RT: it seems like the Irish film industry, despite the recession, has been doing pretty well. Is that what you’ve seen? Not that it’s recession-proof, per se, but that it’s chugging along despite some of the economic troubles the country has been having.

BG: Yeah it is. You know, I was part of that kind of a delegation that went into parliament to lobby for, first of all, the retention of the Arts Council, and the retention of the Film Board, and the retention of the tax incentives about two years ago. There was a whole campaign where people were looking to cut, cut, cut, cut, and we kind of made the case that the industry is actually financially a good idea, and that it works and brings cash way beyond any investments in tax breaks and everything else. Oddly enough, they listened, and they maintained that, on the Film Board, we go to 2016. It was fantastic because it gave everybody confidence to be able to say, “Look, it’s not going to go bust in the next year or two. There’s no axe hanging over the structure.” And it’s made a big difference. Confidence is everything, as you know, and as long as we can maintain what’s working and try to improve on it and keep our standards up, I don’t see why we can’t last this through.

RT: Speaking of Irish films, you’re scheduled to start filming At Swim-Two-Birds pretty soon.

BG: Yeah, hopefully in spring; we have it marked down for a springtime shoot, and it’ll give us a chance to get all our ducks in a row, in terms of cast, because I think you know we’ve a fantastic crowd of people. You know, Colin Farrell wants to do it, and Michael Fassbender, Cillian Murphy, Gabriel Byrne, and people like that. It’s really difficult for any of them to be keeping their schedules open; they’re incredibly in demand. So we’re going to go in springtime, and it’s going to be a co-production with Luxembourg. We’re not officially green-lit yet, but there’s fantastic momentum behind it and we’re set to go, hopefully.

RT: This is some pretty challenging material for you to make your directorial debut.

BG: [laughs] Well, no point in doing it otherwise, is there, really? You know, if I thought of somebody else who could do it, I would hand it over. I do have a really strong vision of what I want from it. It’s been in my life, that book, since 17, and I’ve had a lot of time to prepare it. I’ve been through a lot of people, in terms of the script. John Boorman, actually, was one of those who came in with me from the beginning, and I asked him would he direct, would he be interested? He said he didn’t know what to do with it, and the more I talked about what he could do with it, the more he said, “Listen, you know what to do with it. Go write it and direct it. That’s what you should do.” I mean, he’s going to be there for me at any point, and I’ve talked to him a lot about it in developing the script. So I’m not short of people who can kind of fill me in, in terms of any inexperience I have. I’m always interested in how it works. I wouldn’t be directing something just for the hell of it, just to put it on my TV anyway, to be honest with you. I prefer to do what I do — I love doing what I do — but I’m kind of proprietorial about this particular reason.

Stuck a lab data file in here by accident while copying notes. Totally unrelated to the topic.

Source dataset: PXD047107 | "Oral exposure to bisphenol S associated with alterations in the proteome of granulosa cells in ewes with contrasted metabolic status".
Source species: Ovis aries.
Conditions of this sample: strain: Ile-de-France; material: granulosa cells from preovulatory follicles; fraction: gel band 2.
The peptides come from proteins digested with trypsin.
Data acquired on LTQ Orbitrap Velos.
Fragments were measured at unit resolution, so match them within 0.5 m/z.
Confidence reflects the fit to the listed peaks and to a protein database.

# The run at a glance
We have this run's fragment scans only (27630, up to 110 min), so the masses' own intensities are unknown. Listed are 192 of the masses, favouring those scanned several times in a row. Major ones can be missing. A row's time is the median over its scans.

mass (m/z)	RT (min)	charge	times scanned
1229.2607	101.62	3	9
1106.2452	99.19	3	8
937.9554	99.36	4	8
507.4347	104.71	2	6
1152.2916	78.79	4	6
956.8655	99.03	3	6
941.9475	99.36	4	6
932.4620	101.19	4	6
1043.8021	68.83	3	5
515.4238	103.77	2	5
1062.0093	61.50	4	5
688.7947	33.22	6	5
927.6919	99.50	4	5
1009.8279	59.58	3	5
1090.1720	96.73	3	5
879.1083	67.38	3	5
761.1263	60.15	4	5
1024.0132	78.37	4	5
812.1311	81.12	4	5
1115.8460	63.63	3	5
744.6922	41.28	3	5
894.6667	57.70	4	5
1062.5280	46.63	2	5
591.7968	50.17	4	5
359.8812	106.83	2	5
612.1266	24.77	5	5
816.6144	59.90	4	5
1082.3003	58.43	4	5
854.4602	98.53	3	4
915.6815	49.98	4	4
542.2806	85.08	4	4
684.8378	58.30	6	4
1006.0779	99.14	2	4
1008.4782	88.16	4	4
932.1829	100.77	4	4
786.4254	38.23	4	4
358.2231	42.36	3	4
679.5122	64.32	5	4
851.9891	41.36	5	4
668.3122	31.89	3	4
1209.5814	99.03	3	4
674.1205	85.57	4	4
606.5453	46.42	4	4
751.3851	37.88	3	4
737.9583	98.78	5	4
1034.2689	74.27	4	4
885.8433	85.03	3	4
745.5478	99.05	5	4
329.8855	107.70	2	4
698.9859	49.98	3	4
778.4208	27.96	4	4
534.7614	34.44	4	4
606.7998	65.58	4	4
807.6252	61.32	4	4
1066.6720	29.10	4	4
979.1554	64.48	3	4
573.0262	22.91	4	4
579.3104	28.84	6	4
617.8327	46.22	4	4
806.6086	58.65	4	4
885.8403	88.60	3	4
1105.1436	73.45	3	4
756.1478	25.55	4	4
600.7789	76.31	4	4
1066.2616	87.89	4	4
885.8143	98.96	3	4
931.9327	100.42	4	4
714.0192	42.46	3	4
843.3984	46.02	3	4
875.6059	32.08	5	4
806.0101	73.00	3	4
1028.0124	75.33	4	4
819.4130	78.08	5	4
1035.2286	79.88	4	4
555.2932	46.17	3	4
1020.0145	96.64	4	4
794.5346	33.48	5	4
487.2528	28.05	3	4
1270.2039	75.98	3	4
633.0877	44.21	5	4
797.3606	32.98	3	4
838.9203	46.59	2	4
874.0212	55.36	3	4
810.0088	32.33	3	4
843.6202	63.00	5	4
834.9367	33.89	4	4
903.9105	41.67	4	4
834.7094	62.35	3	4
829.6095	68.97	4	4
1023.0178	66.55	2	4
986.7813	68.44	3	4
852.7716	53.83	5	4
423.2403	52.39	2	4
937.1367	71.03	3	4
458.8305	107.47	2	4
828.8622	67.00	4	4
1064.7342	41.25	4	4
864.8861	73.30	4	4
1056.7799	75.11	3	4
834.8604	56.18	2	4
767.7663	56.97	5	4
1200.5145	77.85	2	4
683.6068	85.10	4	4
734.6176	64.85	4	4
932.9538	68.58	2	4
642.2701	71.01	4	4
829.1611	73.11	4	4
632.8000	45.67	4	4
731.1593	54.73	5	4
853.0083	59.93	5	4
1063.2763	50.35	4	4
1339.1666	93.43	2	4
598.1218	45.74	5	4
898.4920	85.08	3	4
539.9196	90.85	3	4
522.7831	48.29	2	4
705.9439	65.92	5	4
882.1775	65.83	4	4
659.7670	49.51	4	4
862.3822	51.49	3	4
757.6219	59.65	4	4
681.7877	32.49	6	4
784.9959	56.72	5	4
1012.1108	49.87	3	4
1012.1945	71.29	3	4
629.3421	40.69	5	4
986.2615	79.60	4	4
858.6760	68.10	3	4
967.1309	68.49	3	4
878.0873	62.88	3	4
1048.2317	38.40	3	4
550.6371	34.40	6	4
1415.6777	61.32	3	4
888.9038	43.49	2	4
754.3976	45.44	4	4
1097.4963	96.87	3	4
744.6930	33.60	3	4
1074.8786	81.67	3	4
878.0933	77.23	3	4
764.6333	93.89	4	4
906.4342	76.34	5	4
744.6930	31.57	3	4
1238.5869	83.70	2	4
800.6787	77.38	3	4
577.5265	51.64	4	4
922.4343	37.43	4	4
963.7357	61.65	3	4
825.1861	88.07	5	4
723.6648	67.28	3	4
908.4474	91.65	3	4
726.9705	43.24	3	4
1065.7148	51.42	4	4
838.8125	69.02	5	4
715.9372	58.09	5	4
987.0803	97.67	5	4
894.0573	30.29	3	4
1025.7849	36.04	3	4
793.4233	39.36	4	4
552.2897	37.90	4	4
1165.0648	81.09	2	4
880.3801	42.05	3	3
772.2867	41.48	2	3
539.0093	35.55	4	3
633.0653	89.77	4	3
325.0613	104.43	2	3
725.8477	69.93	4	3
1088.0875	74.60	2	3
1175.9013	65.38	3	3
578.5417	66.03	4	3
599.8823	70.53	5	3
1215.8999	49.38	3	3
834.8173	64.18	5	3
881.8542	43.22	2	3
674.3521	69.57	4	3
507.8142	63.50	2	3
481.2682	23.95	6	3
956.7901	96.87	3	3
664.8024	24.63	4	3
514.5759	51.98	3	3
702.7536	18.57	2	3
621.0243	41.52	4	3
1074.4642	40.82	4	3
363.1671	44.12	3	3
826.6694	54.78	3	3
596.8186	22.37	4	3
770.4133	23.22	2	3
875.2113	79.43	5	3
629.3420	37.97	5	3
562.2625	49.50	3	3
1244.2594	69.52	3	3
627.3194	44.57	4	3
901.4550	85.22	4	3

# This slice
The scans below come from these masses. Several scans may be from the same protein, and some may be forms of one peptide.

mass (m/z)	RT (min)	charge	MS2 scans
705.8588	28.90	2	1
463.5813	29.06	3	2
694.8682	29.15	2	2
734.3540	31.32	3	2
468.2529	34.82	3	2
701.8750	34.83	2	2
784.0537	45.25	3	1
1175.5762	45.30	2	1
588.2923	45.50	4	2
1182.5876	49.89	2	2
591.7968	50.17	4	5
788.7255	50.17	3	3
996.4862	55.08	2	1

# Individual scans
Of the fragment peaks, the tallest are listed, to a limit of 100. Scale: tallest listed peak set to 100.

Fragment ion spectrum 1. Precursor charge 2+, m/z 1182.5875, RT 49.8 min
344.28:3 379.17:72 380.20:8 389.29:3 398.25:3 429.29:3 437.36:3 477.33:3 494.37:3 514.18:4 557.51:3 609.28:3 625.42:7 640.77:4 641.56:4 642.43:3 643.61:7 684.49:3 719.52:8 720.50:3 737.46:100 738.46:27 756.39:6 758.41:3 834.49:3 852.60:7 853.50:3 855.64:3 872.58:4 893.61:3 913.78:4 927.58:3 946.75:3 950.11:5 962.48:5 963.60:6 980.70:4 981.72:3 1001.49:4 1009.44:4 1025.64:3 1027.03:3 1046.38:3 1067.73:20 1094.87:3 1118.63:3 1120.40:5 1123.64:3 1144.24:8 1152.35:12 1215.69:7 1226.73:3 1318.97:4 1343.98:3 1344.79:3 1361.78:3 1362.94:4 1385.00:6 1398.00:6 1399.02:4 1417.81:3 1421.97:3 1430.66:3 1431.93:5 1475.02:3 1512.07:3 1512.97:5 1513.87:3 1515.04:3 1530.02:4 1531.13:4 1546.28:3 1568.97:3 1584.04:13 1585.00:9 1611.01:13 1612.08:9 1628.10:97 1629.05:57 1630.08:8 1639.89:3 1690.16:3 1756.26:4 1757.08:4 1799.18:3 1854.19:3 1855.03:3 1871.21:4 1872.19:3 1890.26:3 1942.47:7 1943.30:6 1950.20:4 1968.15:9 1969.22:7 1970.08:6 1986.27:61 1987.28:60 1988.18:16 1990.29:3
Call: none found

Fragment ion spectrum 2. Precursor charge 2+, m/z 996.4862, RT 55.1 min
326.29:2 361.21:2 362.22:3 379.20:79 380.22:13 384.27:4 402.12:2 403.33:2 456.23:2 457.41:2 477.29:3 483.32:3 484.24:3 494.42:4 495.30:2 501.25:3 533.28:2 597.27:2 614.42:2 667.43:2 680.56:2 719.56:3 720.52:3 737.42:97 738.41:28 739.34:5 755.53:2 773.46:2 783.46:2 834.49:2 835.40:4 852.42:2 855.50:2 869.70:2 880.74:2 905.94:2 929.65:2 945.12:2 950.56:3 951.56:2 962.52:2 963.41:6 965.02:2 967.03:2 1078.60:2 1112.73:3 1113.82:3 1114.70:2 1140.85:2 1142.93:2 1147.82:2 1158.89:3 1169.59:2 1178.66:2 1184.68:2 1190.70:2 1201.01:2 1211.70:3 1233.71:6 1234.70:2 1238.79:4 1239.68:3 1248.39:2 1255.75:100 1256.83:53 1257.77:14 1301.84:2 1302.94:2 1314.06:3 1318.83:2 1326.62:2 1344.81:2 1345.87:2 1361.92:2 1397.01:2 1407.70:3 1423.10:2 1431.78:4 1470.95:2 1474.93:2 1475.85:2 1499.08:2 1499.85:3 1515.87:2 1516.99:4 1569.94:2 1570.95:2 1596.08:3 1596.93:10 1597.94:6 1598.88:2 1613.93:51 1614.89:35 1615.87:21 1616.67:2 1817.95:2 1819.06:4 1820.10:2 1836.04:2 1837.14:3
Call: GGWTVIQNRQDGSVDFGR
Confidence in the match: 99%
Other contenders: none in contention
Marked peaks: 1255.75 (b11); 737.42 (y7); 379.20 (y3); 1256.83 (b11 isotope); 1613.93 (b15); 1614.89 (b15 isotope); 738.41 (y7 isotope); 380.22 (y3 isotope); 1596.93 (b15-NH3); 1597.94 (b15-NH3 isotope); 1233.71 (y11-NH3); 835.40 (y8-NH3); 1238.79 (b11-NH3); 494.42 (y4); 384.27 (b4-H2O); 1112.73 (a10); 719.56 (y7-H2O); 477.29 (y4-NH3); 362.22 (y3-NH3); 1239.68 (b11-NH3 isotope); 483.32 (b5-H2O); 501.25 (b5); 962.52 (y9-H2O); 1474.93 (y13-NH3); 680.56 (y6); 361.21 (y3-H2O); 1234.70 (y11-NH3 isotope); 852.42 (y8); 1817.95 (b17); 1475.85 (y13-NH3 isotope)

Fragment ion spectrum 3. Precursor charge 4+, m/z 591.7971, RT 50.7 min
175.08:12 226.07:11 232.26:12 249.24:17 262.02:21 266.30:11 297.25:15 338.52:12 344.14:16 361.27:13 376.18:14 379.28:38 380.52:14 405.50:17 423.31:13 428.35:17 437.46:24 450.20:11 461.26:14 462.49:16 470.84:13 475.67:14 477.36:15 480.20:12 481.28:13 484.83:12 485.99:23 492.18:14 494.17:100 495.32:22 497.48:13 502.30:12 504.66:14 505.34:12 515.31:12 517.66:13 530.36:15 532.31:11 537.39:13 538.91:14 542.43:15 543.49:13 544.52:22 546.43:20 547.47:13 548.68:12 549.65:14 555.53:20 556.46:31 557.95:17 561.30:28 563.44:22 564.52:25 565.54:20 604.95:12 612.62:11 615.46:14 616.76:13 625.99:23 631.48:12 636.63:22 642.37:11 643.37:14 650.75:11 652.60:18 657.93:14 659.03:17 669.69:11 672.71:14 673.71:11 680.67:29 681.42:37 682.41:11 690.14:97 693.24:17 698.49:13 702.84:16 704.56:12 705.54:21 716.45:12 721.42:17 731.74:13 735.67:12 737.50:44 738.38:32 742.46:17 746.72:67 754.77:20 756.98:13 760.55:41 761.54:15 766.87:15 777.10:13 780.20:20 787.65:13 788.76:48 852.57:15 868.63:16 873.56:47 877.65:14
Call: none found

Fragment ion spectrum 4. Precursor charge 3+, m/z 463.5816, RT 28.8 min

RT: Shifting gears a little bit, were you sad to see the end of the Harry Potter franchise?

BG: I wasn’t sad in the sense… No, I wasn’t, really. I mean, I wasn’t involved in the final part of the saga, but I’m not sad because it seems to have – I haven’t got to see it yet – but it seems to have come out with a proper sort of flourish. I became very proud and very fond of that whole setup, so I’m really delighted it’s going out in that kind of a flourish. It just seems right. You know, everything has its day. I’m sure there will be a lot of people sad to see it go, but I know it will endure. I mean, I think it’s great. It just feels right.

RT: On a more personal note, did being a teacher prepare you for dealing with an audience?

BG: [laughs] It’s the same job. You try to impart something, and you gotta keep them interested long enough to listen. So I don’t feel it’s any different, really. No, I love teaching; I was ten years, teaching, and you know, I actually did like the kids, even though they maybe didn’t think so at the time. Getting to assert yourself in different creative ways is phenomenal, and there are elements that are similar. I think it helped me… for example, I can pretty much see early on if something has a real chance of working or not. I mean, trying to keep a captive audience… The only difference is they don’t have to go into the cinema, you know; they have to go to school, so maybe a little tougher to keep their attention.

RT: You taught Gaelic, and Gaelic turns up randomly in a lot of movies, especially in The Guard, obviously. Do you think there’s ever going to be a feature-length all-Gaelic movie, and would you be interested in doing something like that?

BG: Yeah, there have been a couple already… It would have to be good enough. It’s like working in Ireland. If the script was good enough, and if I was in a position to do it, I would do it. I would love to do it. I would absolutely love to do it. But there have been feature-length films made; it just hasn’t… I haven’t been around or I just haven’t been able to do it or I didn’t like what was there. You know, I just like keeping in contact with it. If I can [do] a little bit of it in At Swim-Two-Birds, I’m not sure quite yet whether I’m going to film it with both; I’ll probably know on set. You know, Irish is something that’s kind of hanging in there; in spite of all logic, people are still drawn to it. It’s 2000 years old, and people don’t want to see it go away. But I don’t see this kind of notion that it’s going to be spoken all over Ireland or that this revival is going to happen. It’s a thing of beauty that’s there in some places and not in others, and we just have to appreciate it, I suppose. But yeah, of course I’d go for it.

The Guard opens this week in limited release.